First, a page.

The school year in Singapore is over. Anthony and Ernest are home until January. Their results were good, so they will go to the two top classes. Our school
admits the top 80 students into two classes with a wider and deeper curriculum. So there will be forty students in a class. 40 is a good solid number. Jesus went to the dessert for 40 days, Ali Baba
had to deal with 40 robbers and it is just two short of the answer
to all question of the universe.
But 40 nine year old kids in one room deems me a little high. So I did a little research. Dr. Ng Eng Hen (Minister for Education) quoted a study
published by McKinsey in September 2007 entitled "How the world???s best performing school systems come out on top". According to his quote there seems to be no significant relation between class sizes and results (only 9 out of 112 studies found a positive effect). The key supposed to be the quality of the teachers. While I fully agree with the importance of teacher quality, I do have some doubt on the class size findings. The result could be a victim of a lack of ceteris paribus
: When the size of a class is reduced, more teachers are needed. Since more teachers are needed, less qualified teachers are hired. Less qualified teachers lower the results. It would be interesting to take 3 equally qualified and experienced teachers and let them teach 3 classes: one with 40 and two with 20 students each and then compare. I would want to make a bet here <g>. Of course that doesn't solve the "where are all the highly qualified teachers for all that many (small) classes" question. A study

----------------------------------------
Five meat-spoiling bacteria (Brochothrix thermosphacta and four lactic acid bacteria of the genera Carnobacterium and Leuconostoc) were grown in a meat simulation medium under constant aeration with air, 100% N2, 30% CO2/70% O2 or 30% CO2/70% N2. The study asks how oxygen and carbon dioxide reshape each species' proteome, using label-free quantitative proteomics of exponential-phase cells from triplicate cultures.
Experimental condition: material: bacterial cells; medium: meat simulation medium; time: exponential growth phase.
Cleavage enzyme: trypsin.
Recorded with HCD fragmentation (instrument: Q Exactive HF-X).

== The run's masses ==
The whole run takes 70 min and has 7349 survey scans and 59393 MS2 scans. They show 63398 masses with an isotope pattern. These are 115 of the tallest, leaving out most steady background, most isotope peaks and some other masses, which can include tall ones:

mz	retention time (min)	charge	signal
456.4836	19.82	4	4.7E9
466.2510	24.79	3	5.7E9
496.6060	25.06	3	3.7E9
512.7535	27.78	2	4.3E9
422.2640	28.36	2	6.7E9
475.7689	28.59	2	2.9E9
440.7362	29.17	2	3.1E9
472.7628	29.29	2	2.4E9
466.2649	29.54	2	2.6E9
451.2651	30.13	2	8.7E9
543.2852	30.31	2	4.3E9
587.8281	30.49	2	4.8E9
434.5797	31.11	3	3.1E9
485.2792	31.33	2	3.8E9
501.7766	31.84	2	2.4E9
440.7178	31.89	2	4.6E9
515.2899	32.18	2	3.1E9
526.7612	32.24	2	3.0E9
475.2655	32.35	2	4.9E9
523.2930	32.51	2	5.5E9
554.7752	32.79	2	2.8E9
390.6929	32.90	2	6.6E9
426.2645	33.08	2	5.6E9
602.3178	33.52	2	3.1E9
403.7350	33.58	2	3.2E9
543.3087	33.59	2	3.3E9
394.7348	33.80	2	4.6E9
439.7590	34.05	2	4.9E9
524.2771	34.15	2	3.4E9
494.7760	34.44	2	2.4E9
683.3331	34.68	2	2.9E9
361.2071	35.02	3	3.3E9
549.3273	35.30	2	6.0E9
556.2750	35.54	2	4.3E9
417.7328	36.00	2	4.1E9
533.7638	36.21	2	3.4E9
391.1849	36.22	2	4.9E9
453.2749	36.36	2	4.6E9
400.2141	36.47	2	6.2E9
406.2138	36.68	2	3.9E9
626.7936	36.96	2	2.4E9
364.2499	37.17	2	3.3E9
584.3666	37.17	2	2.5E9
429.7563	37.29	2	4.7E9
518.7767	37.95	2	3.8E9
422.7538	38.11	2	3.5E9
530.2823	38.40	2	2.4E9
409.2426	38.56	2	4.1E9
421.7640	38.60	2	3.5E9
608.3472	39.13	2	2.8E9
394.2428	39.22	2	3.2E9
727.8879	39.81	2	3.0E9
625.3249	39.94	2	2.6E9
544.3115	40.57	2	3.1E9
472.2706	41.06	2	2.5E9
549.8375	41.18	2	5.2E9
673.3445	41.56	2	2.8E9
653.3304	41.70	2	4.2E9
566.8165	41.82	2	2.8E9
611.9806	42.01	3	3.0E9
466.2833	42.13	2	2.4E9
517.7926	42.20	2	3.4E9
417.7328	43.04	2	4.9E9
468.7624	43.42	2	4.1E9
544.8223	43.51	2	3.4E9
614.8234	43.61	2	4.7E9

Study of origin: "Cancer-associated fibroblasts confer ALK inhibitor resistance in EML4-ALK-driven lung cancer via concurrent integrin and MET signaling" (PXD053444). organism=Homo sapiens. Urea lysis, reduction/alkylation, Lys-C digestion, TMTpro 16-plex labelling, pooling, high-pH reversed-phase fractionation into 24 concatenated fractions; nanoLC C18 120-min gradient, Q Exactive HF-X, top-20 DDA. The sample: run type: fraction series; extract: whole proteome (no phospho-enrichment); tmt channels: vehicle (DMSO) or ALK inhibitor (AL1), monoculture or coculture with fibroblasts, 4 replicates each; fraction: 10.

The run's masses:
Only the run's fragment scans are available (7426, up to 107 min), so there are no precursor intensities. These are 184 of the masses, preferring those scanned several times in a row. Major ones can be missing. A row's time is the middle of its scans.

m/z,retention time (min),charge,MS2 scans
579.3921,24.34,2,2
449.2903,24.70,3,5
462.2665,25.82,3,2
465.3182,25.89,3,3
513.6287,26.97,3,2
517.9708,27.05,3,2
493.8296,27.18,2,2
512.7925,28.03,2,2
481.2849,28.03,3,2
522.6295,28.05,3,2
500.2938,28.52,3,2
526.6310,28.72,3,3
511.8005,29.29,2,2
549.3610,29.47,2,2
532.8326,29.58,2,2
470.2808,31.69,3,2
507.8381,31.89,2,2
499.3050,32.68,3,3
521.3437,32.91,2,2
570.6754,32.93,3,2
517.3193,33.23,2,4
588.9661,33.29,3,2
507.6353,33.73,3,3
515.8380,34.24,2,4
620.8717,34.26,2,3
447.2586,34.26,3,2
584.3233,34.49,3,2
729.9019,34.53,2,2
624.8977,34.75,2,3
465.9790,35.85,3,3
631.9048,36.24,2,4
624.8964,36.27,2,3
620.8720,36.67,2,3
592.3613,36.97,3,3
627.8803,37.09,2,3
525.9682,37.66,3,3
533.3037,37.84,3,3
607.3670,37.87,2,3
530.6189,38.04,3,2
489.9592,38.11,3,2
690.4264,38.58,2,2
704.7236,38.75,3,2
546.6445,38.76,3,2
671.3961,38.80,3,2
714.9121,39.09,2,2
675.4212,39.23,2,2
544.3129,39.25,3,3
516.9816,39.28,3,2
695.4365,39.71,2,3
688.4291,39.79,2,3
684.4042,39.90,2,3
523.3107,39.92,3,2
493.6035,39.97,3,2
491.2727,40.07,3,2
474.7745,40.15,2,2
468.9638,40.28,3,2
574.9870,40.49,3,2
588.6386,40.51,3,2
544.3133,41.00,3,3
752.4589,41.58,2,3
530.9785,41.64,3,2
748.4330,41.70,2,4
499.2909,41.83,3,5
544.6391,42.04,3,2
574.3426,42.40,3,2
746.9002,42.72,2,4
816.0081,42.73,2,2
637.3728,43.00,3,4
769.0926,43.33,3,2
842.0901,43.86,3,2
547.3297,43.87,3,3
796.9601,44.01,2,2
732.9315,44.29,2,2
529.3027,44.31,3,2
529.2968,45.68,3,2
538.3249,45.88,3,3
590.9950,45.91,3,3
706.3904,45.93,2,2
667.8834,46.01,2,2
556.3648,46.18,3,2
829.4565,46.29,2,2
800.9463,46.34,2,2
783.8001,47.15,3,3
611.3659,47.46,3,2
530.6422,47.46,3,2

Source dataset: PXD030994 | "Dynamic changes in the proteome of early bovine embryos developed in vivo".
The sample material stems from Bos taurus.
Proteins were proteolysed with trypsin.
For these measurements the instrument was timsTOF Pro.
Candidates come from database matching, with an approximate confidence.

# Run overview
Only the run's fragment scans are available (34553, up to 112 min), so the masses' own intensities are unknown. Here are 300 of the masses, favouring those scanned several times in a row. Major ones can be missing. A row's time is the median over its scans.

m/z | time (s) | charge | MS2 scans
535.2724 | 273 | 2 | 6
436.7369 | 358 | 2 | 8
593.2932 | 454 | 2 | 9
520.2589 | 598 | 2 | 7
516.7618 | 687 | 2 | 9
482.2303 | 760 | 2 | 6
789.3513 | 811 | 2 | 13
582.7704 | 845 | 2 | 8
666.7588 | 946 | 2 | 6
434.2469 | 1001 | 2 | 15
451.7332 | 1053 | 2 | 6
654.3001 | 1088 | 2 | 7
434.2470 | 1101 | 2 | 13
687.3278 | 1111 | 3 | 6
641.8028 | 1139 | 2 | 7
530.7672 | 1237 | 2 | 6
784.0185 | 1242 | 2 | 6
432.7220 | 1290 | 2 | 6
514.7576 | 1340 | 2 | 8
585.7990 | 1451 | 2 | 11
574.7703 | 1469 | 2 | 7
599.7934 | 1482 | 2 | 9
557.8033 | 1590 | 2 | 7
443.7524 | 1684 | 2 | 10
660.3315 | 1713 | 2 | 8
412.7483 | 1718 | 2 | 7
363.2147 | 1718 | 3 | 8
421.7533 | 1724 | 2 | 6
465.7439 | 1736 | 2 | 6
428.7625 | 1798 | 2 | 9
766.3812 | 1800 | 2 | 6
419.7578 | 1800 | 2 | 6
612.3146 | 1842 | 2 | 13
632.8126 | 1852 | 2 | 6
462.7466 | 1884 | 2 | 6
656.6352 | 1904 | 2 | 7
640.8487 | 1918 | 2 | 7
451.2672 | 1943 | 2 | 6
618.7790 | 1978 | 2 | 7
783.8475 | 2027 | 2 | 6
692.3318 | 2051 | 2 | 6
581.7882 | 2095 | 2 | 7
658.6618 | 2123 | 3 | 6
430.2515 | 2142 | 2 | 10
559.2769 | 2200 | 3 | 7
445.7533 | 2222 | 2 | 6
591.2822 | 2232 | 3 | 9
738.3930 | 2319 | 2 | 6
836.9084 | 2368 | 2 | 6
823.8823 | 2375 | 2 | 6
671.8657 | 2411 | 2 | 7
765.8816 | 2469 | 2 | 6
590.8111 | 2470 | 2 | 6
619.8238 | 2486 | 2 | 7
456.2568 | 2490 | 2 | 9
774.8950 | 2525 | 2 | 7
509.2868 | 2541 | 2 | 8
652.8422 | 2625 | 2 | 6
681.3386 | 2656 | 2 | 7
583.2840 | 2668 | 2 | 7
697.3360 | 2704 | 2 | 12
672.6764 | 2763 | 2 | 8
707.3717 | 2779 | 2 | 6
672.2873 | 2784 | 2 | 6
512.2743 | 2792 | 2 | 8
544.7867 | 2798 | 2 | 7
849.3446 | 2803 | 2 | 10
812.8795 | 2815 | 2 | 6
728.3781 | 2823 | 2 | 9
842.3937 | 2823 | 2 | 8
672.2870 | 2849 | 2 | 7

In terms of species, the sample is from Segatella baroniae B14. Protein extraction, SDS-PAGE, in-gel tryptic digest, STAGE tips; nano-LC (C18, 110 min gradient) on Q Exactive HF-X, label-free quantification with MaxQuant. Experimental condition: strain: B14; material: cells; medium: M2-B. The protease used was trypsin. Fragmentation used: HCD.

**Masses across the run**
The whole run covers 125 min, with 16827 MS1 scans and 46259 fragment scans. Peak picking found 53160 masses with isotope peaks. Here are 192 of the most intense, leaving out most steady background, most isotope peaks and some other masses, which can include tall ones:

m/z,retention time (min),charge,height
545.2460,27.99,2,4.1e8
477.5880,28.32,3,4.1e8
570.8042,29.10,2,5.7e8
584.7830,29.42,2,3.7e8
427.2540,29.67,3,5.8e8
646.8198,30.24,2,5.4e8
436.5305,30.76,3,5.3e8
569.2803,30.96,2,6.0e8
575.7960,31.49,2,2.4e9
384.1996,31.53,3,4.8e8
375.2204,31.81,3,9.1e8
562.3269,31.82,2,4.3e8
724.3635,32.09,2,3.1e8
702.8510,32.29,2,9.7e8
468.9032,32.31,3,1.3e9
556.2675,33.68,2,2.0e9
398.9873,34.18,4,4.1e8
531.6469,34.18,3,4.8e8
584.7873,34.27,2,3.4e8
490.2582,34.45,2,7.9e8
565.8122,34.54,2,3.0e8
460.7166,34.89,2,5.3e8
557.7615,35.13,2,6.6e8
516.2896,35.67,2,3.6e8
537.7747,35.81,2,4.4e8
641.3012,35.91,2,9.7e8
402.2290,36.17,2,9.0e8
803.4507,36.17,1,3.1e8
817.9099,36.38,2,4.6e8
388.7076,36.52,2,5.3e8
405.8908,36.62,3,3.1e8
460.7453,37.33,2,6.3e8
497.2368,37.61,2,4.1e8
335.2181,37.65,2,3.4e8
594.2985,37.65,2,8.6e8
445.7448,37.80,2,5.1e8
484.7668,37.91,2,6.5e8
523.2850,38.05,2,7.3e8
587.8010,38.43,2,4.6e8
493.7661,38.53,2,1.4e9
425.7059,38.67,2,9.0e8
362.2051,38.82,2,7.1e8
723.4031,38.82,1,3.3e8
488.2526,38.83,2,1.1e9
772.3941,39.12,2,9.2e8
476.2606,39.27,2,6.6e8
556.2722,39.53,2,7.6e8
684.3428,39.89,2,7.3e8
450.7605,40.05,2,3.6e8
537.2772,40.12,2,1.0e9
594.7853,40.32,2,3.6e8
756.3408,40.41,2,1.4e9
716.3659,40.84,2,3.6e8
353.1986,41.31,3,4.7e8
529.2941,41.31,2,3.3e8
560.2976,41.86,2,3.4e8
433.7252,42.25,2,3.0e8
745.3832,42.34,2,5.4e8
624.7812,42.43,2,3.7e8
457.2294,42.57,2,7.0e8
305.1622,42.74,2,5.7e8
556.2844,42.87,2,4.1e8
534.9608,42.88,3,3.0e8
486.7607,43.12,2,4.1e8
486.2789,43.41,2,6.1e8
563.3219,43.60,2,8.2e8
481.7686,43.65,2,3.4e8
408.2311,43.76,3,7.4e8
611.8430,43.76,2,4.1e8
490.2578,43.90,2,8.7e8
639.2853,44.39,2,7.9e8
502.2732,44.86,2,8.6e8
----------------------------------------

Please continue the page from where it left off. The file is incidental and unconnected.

focusing on 3rd grade entitled "Teachers??? Training, Class Size and Students??? Outcomes" and published in 2008 comes to a radical different conclusion:" the effect of class size is substantial and significant, a smaller class size improves similarly all students??? reading test scores within a class
". The study confirms that the teachers' training is equally significant.
There are quite some opinions out there: 19
(With a legal maximum of 33) or 35
. A very promising sounding study
by Neville Bennett
was behind $$$. Bennett seems to be quite an authority
on the topic of learning. The question is widely debated
and I can't fend of that nagging feeling that most of the studies' results are subject to the Experimenter's bias
effect. I found evidence that two studies both quoted an earlier, third, study as evidence for their respective opposite conclusion. I've taught classes of different ages (12-70) and different sizes (3-30) myself and I don't think 40 is good for learning. So maybe Singapore's outstanding results
are the result of world class tuition
rather than than the school system.